Leader of radical Sunni Islam group killed in shootout with FBI
FBI agents arrested members of a radical Sunni Islam group in the United States, killing one of its leaders in a shootout at a Michigan warehouse.
Agents were trying to arrest Luqman Ameen Abdullah, 53, yesterday, at a Dearborn warehouse on charges that included conspiracy to sell stolen goods and illegal possession and sale of firearms.
Authorities also conducted raids elsewhere to try to round up 10 followers named in a federal complaint.
No-one was charged with terrorism but Abdullah was "advocating and encouraging his followers to commit violent acts against the US", FBI agent Gary Leone said in an affidavit filed with the 43-page criminal complaint unsealed yesterday.
FBI spokeswoman Sandra Berchtold said Abdullah refused to surrender, fired a weapon and was killed by gunfire from agents.
In the complaint, the FBI said Abdullah, also known as Christopher Thomas, was an imam of a Black Muslim radical group named Ummah whose primary mission was to establish an Islamic state within the US.
He told them it was their "duty to oppose the FBI and the government and it does not matter if they die", Mr Leone said.
Abdullah regularly preached anti-government rhetoric and was trained, along with his followers, in the use of firearms, martial arts and swords, the agent said.
Mr Leone said members of the national group were mostly black and some converted to Islam while in prisons across the US.
"Abdullah preaches that every Muslim should have a weapon and should not be scared to use their weapon when needed," Mr Leone wrote.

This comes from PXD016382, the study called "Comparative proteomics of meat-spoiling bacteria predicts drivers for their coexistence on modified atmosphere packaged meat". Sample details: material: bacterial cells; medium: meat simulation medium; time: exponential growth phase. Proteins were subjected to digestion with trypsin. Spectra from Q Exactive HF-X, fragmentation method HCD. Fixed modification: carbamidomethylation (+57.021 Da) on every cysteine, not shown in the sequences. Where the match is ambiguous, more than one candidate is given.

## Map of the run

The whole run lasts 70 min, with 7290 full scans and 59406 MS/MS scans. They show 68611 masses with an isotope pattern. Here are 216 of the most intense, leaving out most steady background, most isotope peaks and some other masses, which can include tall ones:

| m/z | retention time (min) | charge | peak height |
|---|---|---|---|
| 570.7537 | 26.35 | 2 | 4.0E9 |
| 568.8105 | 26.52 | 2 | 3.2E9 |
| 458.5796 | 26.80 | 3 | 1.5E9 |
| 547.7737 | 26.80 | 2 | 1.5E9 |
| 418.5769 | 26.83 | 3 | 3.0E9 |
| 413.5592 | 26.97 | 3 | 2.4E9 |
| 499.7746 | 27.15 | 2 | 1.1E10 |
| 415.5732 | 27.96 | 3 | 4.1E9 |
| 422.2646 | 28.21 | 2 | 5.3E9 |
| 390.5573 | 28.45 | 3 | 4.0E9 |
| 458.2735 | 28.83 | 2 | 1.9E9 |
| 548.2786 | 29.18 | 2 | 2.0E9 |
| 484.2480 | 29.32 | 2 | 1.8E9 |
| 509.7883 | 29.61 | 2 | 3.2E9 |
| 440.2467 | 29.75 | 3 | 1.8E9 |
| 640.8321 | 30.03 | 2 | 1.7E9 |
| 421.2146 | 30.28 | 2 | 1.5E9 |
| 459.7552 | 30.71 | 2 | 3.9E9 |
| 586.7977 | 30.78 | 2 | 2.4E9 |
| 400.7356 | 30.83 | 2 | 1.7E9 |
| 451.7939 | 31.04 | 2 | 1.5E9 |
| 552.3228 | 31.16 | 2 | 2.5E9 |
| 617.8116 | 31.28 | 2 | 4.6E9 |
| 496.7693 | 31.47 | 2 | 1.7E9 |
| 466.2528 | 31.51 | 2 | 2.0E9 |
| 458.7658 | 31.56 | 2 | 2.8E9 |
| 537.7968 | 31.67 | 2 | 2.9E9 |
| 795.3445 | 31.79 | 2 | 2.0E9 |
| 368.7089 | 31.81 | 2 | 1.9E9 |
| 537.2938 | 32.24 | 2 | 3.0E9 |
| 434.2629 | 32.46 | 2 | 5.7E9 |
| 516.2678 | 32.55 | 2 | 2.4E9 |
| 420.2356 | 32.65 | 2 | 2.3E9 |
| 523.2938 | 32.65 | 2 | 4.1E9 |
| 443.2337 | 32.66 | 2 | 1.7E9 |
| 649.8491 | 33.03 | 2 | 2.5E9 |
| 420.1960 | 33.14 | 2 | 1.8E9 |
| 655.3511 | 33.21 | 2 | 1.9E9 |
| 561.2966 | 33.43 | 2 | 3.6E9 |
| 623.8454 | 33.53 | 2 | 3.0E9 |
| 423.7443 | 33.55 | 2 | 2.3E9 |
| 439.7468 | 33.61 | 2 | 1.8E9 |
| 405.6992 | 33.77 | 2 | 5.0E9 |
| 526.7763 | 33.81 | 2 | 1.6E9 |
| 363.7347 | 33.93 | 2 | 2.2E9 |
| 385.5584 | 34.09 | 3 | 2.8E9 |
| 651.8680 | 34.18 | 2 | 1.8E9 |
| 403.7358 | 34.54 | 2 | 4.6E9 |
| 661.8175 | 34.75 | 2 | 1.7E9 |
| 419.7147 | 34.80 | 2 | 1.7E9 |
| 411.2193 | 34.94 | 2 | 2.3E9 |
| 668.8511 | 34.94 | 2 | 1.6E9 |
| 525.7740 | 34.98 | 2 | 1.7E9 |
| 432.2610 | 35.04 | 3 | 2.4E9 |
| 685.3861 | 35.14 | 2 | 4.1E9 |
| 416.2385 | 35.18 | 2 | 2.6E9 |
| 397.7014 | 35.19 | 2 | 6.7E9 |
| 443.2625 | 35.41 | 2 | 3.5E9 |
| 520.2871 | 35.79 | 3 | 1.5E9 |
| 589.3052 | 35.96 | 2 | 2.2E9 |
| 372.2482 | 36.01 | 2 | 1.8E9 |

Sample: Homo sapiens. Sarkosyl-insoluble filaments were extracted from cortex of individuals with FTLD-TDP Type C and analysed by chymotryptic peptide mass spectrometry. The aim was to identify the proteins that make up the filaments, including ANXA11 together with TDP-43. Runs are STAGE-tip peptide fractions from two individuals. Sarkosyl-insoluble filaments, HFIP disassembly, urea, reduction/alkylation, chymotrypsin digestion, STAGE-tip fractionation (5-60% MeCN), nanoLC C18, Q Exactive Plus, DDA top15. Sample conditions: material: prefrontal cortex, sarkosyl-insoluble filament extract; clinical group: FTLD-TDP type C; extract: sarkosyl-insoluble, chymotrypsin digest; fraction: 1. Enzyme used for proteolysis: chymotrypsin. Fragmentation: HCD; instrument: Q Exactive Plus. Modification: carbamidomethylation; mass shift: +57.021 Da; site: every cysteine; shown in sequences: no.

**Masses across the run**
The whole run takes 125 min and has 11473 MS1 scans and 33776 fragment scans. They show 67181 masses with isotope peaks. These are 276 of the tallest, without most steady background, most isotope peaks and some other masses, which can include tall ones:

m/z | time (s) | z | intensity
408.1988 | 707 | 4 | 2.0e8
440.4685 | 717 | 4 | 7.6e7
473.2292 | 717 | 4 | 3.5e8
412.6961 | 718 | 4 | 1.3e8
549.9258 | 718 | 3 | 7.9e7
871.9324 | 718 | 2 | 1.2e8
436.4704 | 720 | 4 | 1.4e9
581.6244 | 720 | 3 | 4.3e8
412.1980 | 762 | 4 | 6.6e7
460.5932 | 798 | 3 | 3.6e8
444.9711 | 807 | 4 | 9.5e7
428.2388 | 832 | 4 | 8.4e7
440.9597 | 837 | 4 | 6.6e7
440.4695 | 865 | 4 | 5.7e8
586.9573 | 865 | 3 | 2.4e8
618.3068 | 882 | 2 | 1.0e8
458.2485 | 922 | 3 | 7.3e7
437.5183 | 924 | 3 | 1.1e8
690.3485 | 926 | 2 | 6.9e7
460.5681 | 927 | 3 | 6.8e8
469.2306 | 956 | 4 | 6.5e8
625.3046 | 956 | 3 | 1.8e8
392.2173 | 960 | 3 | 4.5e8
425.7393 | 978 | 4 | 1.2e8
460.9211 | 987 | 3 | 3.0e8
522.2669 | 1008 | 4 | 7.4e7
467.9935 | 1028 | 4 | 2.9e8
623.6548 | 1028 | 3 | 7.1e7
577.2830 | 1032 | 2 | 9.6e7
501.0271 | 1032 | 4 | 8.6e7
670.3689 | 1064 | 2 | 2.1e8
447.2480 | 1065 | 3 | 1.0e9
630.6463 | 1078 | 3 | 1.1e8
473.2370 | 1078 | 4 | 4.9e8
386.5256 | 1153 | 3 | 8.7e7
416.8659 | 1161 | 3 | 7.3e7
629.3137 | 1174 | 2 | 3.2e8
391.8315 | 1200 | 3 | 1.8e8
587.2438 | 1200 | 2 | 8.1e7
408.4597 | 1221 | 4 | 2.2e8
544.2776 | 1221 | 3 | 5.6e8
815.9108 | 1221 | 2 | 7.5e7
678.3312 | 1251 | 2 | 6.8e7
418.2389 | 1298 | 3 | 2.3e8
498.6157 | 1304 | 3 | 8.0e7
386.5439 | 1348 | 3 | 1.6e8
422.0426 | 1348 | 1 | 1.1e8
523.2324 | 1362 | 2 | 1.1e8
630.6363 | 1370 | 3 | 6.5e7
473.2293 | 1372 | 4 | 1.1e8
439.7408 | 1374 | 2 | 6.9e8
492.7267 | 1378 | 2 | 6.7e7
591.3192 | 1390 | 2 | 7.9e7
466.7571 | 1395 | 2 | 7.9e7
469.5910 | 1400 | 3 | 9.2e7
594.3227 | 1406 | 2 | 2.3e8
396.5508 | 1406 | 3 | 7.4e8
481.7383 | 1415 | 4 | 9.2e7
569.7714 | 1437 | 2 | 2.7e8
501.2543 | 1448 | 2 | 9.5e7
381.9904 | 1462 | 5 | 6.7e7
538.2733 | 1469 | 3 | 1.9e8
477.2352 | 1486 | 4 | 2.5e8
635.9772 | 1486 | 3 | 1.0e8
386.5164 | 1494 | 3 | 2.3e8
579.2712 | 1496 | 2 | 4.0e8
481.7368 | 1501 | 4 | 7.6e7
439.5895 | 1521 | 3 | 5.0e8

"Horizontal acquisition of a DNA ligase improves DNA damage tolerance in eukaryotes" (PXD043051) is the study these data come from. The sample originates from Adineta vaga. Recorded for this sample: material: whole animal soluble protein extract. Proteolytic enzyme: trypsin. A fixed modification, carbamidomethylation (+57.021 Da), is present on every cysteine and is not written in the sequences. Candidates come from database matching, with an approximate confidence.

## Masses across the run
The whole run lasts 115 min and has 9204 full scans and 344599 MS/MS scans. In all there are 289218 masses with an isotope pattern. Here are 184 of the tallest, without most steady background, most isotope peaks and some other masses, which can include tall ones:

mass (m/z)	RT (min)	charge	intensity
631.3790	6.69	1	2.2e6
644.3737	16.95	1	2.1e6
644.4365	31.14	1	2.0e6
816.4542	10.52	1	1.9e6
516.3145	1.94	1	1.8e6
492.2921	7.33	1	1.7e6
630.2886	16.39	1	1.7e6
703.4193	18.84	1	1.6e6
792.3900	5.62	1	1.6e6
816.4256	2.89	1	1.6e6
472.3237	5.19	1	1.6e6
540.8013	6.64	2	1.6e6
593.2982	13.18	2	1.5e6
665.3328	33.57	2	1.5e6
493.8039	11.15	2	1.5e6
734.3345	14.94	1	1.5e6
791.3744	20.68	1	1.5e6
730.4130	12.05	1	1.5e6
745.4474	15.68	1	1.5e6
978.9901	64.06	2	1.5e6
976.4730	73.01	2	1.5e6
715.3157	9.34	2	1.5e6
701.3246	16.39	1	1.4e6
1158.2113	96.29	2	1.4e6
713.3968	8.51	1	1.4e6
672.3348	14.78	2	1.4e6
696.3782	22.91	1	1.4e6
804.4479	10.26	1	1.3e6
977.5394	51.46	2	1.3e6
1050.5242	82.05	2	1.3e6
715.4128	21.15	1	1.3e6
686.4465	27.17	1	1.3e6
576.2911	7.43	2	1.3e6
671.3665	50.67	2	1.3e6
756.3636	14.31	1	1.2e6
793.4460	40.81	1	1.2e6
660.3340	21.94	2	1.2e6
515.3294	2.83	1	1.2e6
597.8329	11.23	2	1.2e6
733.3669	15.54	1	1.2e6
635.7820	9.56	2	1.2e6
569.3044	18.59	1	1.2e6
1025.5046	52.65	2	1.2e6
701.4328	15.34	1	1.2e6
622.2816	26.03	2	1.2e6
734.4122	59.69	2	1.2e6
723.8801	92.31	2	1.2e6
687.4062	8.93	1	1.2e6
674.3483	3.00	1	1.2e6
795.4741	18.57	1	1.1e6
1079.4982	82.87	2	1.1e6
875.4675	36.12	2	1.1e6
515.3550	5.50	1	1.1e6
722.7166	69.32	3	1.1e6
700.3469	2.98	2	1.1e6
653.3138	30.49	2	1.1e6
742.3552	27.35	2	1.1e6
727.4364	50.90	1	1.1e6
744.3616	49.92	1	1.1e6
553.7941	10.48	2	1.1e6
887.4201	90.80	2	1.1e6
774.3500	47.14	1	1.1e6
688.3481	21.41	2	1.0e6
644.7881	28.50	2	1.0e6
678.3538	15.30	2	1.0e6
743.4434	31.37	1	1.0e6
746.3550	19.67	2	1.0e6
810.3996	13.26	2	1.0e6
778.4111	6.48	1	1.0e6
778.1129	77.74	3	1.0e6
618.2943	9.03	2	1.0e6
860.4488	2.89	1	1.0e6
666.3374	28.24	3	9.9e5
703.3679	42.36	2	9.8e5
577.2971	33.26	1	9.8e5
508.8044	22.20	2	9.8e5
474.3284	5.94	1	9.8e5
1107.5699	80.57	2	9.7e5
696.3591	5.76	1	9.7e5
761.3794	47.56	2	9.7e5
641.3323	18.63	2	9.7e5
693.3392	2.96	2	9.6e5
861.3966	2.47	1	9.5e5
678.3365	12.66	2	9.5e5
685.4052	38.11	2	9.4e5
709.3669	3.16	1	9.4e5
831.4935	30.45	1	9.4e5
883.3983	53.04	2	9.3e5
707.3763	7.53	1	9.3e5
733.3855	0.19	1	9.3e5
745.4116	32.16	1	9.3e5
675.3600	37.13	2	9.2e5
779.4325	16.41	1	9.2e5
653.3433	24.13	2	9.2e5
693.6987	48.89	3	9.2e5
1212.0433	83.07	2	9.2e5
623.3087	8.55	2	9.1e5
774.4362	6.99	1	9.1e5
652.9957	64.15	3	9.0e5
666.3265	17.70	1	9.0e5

Seven of the 10 people charged with Abdullah were in custody today, including a state prison inmate, the US attorney's office said. Three were still at large. Another man not named in the complaint also was arrested.
The group believes that a separate Islamic state in the US would be controlled by Jamil Abdullah Al-Amin, formerly known as H Rap Brown, who is serving a life sentence in Colorado for shooting two police officers in Georgia in 2000, Mr Leone said. Al-Amin, a veteran of the black power movement, started the group after he converted to Islam in prison.
"They're not taking their cues from overseas," said Jimmy Jones, a professor of world religions at Manhattanville College and a long-time Muslim prison chaplain. "This group is very much American born and bred."
Last night authorities were working at the scene near the Detroit-Dearborn border and the warehouse was surrounded by police tape.
Abdullah's mosque is in a brick building in a quiet, residential street in Detroit. A sign on the door in English and Arabic reads, in part: "There is no God but Allah."
Several men congregated on the porch last night and subsequently attacked a photographer from The Detroit News who was taking pictures from across the street. Ricardo Thomas had his camera equipment smashed and received a bloody lip from the attack.
Imad Hamad, regional director of the American-Arab Anti-Discrimination Committee in Dearborn, said the FBI had briefed him about yesterday's raids and told him they were the result of a two-year investigation.
"We know that this is not something to be projected as something against Muslims," Mr Hamad said.
The complaint shows the FBI built its case with the help of confidential sources close to Abdullah who recorded conversations.
A source said that Abdullah regularly beat children inside the mosque with sticks, including a boy who was "unable to walk for several days", Mr Leone said.
The source, according to the agent, regularly listened to a recording of a 2004 sermon in which Abdullah said: "Do not carry a pistol if you're going to give it up to police. You give them a bullet!"
In January 2009, members were evicted from a former mosque for failing to pay property taxes. An FBI search turned up empty shell casings and large holes in the concrete wall of a "shooting range", Mr Leone said.
But Dawud Walid, executive director of the Michigan chapter of the Council on American-Islamic Relations, said the authorities' description of Abdullah's extremist links did not match what he knew of him.
"I knew him to be charitable," Mr Walid said. "He would open up the mosque to homeless people. He used to run a soup kitchen and feed indigent people. ... I knew nothing of him that was related to any nefarious or criminal behaviour."
Abdullah had a wife and children, Mr Walid said. A phone number for the family had been disconnected.